Updated: May 25, 2022
Let's talk about mental load in motherhood.
I call this my invisible tipping point. And the thing that many partners respond to by saying the statement “you should’ve just asked."
It wasn’t until a few arguments with my husband (okay, more like a lot) and some research that I was able to understand what this actually meant for me and my well-being as a new mom.
I personally struggled during my motherhood transition - much more than I thought I would. I was feeling extremely frustrated, under-appreciated and misunderstood. My frustration was not just stemming from the overwhelm that came from the mundane day-to-day tasks, but also from the laundry list of things I mentally had to keep track of to manage our family’s life. The things that no one else was seeing - scheduling the baby’s next checkup, ordering new pajamas, buying more diapers, taking the dog to vet, doing laundry, doing dishes, doing more laundry, ordering birthday gifts for family, researching different rashes, buying plane tickets, researching and ordering a new car seat, finding a daycare, buying a toothbrush when baby's teeth came in, RSVPing to a party, finding a new diaper cream when it stopped working, and the list goes on and on. It’s the constant planning, organizing, and always having to remember everything, that adds extra stress while already trying to navigate motherhood.
I felt this overwhelm of responsibility that fell only on my shoulders.
A sincere and heartfelt response to this is oftentimes “you should have just asked me to help." And this is where I personally struggled to fully understand why asking for help actually wasn’t the solution I needed here. For me personally, it was just the recognition that I needed.
The book “The Mental Load: A Feminist Comic” by Emma, explains this so well. It explains that when someone expects their partner to ask them to do things, they are viewing them as the manager of the household chores. So now it is up to them to know what needs to be done and when. And the problem with that is planning and organizing is already a full-time job. So, when mothers take on this task of organizing and at the same time executing a large portion of the tasks, in the end, it represents about 75% of the work. To paint the full picture, on top of organizing and planning, many mothers often take on the primary caregiver role, even while many are also working full time.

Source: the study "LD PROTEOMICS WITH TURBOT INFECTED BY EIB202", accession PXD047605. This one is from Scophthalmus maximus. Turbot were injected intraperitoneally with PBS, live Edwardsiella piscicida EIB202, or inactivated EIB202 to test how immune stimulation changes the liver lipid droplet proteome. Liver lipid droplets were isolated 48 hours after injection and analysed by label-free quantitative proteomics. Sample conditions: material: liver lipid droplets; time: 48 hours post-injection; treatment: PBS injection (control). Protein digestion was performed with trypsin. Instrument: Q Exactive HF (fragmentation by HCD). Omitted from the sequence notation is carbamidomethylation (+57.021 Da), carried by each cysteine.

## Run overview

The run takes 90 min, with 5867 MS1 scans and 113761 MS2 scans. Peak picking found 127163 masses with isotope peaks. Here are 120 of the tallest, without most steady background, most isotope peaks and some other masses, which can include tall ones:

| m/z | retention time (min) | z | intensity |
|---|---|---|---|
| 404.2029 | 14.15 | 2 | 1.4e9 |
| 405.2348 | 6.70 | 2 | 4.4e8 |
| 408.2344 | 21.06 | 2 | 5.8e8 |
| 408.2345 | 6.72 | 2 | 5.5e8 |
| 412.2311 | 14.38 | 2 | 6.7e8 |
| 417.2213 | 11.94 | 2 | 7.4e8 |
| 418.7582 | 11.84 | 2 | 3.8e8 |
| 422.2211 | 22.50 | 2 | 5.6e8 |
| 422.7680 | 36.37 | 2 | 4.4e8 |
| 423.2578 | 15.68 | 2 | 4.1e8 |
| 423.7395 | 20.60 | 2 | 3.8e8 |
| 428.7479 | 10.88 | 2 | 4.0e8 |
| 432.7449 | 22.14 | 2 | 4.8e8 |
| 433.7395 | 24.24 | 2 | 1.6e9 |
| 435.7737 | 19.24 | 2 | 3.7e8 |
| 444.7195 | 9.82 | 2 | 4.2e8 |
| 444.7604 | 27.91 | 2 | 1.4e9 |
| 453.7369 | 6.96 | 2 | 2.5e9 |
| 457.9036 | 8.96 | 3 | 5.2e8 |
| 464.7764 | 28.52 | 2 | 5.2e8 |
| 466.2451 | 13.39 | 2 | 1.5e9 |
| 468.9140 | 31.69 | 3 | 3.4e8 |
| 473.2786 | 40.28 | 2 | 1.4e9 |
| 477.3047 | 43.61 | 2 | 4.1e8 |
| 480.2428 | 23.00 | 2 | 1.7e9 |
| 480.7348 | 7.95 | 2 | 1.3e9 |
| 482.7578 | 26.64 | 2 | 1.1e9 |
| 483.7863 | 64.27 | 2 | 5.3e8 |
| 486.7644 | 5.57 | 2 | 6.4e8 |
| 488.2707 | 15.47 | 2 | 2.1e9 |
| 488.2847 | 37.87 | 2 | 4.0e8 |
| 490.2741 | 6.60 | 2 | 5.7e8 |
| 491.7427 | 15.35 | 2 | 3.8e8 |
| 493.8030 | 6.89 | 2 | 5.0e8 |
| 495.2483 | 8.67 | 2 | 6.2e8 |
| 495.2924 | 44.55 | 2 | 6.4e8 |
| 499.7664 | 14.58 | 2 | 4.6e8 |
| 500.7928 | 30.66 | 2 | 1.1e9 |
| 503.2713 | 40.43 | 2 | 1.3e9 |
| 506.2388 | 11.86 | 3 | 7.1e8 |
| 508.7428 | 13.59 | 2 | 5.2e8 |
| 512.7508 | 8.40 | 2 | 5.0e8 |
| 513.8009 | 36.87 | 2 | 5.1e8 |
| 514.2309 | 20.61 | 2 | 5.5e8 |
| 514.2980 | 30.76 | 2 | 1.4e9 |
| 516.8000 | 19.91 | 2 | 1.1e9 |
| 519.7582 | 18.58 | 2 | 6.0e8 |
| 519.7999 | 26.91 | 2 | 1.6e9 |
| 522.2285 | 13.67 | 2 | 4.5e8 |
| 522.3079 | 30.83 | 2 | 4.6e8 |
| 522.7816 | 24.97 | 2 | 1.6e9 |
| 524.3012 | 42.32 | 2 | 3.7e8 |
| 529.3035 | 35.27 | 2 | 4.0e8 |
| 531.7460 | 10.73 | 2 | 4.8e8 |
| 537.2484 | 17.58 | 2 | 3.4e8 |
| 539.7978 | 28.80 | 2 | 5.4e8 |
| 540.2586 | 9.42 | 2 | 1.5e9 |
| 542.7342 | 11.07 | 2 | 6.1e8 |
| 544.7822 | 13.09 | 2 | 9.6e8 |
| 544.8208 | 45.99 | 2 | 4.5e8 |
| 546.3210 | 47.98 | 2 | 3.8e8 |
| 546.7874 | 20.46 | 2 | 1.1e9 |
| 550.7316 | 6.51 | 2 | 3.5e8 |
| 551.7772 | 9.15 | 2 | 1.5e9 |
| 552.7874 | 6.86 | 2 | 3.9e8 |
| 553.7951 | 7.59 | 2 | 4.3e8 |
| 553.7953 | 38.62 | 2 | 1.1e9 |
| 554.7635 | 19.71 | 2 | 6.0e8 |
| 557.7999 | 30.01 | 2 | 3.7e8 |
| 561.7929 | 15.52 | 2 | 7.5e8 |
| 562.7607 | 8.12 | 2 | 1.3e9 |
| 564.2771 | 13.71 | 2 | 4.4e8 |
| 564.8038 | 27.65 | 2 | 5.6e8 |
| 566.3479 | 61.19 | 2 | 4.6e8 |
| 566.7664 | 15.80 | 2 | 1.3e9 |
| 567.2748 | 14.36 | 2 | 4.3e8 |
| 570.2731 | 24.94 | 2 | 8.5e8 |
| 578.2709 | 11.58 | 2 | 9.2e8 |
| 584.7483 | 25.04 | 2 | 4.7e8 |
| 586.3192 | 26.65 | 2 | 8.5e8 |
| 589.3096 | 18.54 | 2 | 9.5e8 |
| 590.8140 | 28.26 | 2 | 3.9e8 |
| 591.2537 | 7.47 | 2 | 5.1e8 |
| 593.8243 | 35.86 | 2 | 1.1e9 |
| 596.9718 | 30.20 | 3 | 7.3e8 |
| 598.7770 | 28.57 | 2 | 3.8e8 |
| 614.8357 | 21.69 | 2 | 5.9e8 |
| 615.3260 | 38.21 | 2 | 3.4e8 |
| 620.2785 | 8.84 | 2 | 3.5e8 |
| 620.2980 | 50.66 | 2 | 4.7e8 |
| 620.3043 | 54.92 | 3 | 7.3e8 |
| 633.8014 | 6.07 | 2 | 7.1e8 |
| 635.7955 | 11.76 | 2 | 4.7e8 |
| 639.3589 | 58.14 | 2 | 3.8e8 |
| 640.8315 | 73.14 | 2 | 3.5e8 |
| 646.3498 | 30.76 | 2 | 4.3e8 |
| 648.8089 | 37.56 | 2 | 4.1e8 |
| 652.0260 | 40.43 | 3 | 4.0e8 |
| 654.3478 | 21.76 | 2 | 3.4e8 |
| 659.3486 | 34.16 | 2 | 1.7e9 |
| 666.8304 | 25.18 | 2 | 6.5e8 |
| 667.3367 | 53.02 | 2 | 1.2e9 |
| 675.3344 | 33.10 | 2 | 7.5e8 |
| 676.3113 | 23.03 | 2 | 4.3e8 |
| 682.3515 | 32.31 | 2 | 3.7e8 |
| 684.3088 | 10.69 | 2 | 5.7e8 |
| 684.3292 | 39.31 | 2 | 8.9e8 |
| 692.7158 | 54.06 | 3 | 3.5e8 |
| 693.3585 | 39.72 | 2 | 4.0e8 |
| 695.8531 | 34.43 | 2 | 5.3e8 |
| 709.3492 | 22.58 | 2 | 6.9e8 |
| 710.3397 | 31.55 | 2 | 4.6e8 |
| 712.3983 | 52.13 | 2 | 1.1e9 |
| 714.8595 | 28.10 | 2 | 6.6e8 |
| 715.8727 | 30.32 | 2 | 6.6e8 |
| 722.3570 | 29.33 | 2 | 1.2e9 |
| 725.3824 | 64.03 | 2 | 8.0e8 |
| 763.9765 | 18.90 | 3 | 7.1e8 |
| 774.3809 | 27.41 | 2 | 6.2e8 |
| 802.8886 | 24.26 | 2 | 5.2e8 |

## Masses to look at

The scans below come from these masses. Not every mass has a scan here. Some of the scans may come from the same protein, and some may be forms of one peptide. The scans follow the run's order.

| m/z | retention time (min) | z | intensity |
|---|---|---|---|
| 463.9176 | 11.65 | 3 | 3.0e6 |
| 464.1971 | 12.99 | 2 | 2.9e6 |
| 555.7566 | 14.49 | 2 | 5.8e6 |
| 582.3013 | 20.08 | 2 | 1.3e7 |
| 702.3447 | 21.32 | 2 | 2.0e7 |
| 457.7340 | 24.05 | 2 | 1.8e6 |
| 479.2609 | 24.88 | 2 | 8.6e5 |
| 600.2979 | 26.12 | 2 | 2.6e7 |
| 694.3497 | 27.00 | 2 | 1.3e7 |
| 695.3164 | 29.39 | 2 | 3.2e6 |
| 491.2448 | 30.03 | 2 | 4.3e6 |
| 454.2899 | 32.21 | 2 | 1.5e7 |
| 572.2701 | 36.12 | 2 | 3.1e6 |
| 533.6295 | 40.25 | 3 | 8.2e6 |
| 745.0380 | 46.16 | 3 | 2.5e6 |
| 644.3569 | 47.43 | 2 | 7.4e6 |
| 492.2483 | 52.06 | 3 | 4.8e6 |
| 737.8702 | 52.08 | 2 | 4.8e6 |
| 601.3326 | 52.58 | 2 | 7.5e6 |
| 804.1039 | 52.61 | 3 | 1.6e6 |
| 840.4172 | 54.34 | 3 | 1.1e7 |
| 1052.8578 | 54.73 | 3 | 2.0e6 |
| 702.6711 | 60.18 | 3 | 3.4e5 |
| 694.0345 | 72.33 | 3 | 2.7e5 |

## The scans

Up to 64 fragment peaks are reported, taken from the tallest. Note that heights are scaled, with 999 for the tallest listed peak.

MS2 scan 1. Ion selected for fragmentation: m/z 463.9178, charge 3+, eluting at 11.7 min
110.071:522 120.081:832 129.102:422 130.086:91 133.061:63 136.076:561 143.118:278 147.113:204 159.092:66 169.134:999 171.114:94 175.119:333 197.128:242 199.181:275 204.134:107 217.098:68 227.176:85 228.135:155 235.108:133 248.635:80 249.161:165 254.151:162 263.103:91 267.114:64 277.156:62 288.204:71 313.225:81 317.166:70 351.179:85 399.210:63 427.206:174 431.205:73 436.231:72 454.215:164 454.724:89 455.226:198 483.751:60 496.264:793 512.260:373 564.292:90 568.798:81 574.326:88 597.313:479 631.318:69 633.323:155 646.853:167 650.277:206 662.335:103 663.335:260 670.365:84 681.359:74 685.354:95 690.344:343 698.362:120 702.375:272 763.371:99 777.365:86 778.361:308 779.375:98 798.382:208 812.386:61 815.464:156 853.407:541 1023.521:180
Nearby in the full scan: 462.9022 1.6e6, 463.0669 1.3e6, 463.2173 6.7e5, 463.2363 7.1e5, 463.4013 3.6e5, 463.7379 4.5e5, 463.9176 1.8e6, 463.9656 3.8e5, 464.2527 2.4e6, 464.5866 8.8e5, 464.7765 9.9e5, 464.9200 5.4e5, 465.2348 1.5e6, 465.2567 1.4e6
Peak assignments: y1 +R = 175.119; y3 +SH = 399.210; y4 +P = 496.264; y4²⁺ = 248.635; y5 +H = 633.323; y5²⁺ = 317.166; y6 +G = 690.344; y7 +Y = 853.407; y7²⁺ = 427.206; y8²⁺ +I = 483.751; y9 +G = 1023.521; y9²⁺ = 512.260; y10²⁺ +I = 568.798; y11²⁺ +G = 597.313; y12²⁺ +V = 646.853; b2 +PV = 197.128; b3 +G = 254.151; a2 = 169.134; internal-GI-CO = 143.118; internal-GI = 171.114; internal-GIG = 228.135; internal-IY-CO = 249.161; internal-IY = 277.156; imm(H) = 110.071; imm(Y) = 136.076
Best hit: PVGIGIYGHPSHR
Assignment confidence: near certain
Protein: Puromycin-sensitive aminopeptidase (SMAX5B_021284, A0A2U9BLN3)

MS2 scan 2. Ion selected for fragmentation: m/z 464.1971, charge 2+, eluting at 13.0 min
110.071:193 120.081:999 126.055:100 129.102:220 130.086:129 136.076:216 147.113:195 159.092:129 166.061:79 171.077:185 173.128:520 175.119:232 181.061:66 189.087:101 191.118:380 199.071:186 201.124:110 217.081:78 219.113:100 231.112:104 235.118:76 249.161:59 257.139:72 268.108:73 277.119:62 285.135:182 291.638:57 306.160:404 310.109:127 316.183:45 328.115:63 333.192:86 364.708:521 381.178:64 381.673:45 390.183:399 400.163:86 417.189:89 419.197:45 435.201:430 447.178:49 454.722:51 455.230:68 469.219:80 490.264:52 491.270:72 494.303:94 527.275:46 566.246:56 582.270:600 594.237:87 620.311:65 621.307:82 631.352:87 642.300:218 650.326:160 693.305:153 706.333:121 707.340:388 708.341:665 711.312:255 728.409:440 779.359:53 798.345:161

For me, this conversation was one of the most challenging issues to try to communicate. It was by no means a bash on my husband, saying he was not doing enough - because he was. Our brains just work differently and it’s about understanding this and how this additional burden of a mental load often falls on the mother and severely impacts her emotionally.
At the end of the day what I personally wanted (scratch that…NEEDED) most from my husband was recognition and empathy. I just wanted to feel seen. I wanted my invisible mental load to not be invisible to him. I needed him to just stop and recognize all these mundane, day-to-day tasks that were engulfing me.
After many fights spent trying to communicate feelings, and attempting to remove the idea that this was coming from a place of blaming one another for not doing more, I was able to communicate to him that I just really needed emotional support. Although it would be nice if I didn’t have to think about ordering the next round of diapers, that wasn’t even it. It was just being recognized for the fact that I was the one who ordered them. It seems way too simple but it worked!
Understanding what carrying a mental load in motherhood meant, I was able to give myself some grace as a mother. Most importantly, I was able to communicate to my husband what I needed from him and why I was feeling a certain way, and my husband was able to better understand what I was going through and have empathy for me.
Today, he makes an extra effort to recognize the little things I do every day. And that is a game-changer for me. It almost seems too simple. But when he literally stops and looks at me and thanks me for unloading the dishwasher or going grocery shopping, my cup feels full.
Check in with yourself and how you feel. Do you feel unappreciated? Why? Don’t let your mental load stay invisible. Recognize all that work you do planning and organizing.
To start this conversation with your partner, take this quick quiz with them. Help each other uncover and understand the day-to-day tasks that often engulfs us as mothers, adding to our mental load and overwhelm.
Remember, the goal isn’t to blame one another or get into a tit-for-tat conversation. It is about recognizing the invisible tasks each of us is doing and giving recognition and support for all of the hard work.